First and foremost, the company’s surging stock — up 11% over two days after a report that it held talks to go public — has cost the Ackman-led Pershing Square Capital Management roughly $US115 million on a mark-to-market basis, according to data compiled by financial analytics provider S3 Partners.
And Ackman personally could be in for more pain due to Herbalife’s decision to execute a so-called “modified Dutch auction,” through which the company will buy back $US600 million of shares at $US60 to $US68 a pop. Beyond that, all shareholders who sell back their stock will get an addition cash payment if Herbalife is acquired at a higher price than the auction range sometime in the next two years.
The buyback of 8.8 million to 10 million shares could actually end up squeezing Ackman out of some of his shorts, which he started accumulating five years ago while accusing Herbalife of operating as a pyramid scheme. S3 estimates that if the Dutch auction is fully tendered, Ackman could face 3 million to 5 million share loan recalls. After all, he makes up roughly 75% of the company’s short interest.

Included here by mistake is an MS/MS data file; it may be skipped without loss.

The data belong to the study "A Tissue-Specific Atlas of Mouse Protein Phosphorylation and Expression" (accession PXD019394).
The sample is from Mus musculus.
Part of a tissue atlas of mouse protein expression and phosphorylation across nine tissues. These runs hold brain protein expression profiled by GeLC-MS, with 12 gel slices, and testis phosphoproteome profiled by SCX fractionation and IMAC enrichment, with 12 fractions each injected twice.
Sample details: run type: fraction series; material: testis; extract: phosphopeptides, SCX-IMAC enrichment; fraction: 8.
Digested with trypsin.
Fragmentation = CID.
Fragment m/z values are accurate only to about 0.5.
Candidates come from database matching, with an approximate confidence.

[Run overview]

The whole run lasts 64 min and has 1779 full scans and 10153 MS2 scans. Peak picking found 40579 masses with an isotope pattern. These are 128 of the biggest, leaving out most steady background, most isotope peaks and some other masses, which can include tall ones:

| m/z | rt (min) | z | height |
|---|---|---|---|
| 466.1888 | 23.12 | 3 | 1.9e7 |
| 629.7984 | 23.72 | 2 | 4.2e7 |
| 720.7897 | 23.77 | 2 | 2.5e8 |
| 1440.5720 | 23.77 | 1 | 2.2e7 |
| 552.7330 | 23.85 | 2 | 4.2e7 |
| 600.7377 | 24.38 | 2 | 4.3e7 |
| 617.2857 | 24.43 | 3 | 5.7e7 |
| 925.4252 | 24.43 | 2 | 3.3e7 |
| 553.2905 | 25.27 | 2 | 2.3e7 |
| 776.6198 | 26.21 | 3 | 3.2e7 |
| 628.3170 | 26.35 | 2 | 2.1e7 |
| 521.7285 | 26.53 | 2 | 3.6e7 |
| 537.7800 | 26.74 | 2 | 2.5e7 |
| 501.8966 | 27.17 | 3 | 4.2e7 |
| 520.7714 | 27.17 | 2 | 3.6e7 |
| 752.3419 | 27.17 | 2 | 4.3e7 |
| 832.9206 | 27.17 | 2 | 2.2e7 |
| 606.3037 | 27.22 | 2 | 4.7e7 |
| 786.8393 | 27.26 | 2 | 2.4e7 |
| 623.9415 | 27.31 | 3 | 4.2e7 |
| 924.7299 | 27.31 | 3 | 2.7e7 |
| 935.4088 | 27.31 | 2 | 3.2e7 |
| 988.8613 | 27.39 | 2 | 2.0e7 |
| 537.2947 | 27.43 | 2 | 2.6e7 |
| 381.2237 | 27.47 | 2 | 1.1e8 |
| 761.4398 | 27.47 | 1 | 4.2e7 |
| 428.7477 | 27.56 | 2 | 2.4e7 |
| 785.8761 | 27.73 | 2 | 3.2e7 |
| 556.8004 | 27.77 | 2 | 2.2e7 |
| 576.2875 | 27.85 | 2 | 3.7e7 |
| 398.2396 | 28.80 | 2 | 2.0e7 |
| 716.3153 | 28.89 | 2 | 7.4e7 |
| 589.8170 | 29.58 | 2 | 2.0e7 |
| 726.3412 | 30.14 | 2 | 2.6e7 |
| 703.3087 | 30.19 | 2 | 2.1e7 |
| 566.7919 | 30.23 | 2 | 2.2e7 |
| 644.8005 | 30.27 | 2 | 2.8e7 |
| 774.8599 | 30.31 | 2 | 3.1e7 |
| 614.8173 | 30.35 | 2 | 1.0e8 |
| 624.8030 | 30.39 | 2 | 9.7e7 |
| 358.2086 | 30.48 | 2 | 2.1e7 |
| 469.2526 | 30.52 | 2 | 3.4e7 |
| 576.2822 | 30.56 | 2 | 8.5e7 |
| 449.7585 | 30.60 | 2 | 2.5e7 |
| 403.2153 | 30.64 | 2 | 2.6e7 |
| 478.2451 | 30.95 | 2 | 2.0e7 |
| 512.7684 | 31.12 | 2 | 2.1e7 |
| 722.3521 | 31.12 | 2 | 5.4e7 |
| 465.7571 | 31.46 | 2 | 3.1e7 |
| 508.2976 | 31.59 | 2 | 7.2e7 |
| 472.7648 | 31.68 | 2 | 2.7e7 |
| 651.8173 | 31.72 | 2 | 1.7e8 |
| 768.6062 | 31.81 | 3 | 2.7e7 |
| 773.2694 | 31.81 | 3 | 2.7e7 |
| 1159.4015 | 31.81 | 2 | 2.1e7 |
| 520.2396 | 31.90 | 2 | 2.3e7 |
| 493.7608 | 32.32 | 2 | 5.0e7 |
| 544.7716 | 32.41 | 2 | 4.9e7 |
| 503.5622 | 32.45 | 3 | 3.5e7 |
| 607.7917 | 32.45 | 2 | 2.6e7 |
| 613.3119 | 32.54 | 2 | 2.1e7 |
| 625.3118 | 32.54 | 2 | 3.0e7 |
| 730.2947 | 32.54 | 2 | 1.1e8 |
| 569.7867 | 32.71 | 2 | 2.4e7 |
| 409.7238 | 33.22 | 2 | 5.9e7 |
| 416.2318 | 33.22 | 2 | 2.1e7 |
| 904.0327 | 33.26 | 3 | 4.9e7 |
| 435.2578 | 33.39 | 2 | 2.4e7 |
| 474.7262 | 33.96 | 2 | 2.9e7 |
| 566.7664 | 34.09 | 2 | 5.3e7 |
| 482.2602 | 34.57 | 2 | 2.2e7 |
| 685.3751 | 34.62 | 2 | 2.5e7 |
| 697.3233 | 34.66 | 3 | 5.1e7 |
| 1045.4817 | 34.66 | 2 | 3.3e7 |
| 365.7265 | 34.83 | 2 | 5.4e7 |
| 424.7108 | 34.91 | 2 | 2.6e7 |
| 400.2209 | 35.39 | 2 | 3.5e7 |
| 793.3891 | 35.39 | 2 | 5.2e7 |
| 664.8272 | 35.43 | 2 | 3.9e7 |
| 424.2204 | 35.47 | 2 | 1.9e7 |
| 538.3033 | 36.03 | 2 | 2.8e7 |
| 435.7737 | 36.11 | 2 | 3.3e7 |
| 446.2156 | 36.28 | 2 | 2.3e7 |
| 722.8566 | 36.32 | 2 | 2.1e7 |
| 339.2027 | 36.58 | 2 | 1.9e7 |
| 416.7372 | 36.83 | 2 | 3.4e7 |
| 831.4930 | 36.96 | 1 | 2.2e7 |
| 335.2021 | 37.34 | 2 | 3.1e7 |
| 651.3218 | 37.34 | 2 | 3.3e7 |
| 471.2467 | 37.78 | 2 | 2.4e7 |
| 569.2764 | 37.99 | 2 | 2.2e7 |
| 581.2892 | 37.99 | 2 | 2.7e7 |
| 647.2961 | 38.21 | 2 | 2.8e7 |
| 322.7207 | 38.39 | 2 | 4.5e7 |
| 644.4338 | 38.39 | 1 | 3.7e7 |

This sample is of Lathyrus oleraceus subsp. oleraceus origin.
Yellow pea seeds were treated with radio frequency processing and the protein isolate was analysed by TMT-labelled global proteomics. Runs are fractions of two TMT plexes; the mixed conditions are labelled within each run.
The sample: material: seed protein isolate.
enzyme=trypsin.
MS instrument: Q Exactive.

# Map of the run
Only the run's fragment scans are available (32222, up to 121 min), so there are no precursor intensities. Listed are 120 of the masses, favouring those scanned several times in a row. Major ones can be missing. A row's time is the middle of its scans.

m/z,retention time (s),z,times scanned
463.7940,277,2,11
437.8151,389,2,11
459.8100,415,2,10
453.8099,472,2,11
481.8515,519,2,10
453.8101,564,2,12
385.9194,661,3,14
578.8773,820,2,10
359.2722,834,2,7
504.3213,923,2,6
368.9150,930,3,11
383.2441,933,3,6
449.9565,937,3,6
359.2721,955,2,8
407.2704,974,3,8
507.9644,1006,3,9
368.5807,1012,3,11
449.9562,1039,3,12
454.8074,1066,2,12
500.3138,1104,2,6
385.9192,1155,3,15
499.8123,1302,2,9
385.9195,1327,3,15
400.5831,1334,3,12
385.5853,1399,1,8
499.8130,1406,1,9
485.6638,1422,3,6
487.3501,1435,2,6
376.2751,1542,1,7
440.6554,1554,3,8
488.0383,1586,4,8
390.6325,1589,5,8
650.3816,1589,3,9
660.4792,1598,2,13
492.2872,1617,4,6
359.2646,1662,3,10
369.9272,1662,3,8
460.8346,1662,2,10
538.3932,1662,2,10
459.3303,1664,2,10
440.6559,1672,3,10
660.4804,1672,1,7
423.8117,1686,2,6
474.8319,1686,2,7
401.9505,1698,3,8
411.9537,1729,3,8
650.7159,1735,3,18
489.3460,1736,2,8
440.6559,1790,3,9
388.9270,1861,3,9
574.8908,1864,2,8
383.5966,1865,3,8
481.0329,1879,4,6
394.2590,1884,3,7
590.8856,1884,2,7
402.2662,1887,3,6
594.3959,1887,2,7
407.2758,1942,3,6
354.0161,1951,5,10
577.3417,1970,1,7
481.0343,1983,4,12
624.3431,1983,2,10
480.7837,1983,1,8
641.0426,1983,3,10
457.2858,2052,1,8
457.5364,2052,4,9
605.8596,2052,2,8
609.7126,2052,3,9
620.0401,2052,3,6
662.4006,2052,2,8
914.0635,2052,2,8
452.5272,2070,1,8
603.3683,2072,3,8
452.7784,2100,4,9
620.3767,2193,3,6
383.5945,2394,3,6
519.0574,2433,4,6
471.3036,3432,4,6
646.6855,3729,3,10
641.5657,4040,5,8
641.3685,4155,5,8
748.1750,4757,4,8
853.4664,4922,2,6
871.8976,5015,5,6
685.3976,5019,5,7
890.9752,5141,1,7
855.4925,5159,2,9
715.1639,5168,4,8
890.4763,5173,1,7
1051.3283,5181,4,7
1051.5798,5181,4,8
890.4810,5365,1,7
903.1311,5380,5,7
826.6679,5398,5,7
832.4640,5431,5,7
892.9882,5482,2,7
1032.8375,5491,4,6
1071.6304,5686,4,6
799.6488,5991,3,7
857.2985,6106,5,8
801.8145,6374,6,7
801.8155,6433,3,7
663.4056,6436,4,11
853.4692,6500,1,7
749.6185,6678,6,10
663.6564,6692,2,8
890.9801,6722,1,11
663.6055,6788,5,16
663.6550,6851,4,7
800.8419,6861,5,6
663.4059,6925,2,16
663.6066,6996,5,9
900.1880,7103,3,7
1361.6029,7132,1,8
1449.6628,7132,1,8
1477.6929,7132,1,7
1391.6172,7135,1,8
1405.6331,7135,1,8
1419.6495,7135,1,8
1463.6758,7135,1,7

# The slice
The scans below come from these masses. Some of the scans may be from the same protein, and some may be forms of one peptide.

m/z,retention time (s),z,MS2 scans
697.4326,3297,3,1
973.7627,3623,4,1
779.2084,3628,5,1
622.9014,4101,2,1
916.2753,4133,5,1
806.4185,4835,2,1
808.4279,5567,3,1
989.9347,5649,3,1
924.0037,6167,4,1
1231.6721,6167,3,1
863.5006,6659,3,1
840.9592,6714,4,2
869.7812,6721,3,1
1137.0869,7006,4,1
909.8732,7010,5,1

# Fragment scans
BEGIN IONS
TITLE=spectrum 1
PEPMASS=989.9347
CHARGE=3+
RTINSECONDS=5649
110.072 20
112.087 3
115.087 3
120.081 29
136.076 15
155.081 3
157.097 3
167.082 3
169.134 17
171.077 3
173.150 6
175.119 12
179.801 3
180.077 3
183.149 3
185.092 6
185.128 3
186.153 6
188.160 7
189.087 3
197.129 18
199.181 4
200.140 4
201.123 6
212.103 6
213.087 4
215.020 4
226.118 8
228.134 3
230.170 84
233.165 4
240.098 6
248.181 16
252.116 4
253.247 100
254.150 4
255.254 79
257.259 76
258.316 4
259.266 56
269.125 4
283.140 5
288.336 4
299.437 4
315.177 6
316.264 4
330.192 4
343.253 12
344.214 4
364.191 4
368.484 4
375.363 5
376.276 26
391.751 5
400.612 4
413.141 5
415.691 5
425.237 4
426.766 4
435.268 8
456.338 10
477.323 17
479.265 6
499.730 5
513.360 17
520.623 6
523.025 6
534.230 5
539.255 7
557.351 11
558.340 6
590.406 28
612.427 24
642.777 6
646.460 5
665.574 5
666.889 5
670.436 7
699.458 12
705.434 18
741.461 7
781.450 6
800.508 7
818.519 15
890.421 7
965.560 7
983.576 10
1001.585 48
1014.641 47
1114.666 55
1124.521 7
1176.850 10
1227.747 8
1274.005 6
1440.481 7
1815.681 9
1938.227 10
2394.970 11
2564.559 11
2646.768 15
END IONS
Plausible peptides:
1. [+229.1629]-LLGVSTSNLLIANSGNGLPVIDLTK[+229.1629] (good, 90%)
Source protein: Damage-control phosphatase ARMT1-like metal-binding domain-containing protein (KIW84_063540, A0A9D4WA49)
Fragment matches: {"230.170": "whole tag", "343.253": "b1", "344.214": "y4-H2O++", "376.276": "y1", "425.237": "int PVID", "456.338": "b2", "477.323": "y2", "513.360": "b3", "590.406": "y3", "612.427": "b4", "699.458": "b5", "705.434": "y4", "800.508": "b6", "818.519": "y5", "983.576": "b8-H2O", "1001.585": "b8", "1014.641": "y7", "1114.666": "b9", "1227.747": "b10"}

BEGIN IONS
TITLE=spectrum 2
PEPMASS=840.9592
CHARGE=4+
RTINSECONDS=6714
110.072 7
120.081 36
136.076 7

But it doesn’t end there. Once the number of Herbalife shares available to be loaned plummets following the auction, the cost to borrow the company’s stock will “increase dramatically” from around 2% into the 10% to 40% area, according to S3.
So to what extent will that hurt Ackman’s wallet? He currently pays about $US63,000 a day in financing costs, but that could skyrocket to $US300,000 to $US1.2 million a day once the auction is complete, S3 says.
Long story short, the Dutch auction will hit Ackman from two angles: loan recalls and financing costs.
Your move, Bill.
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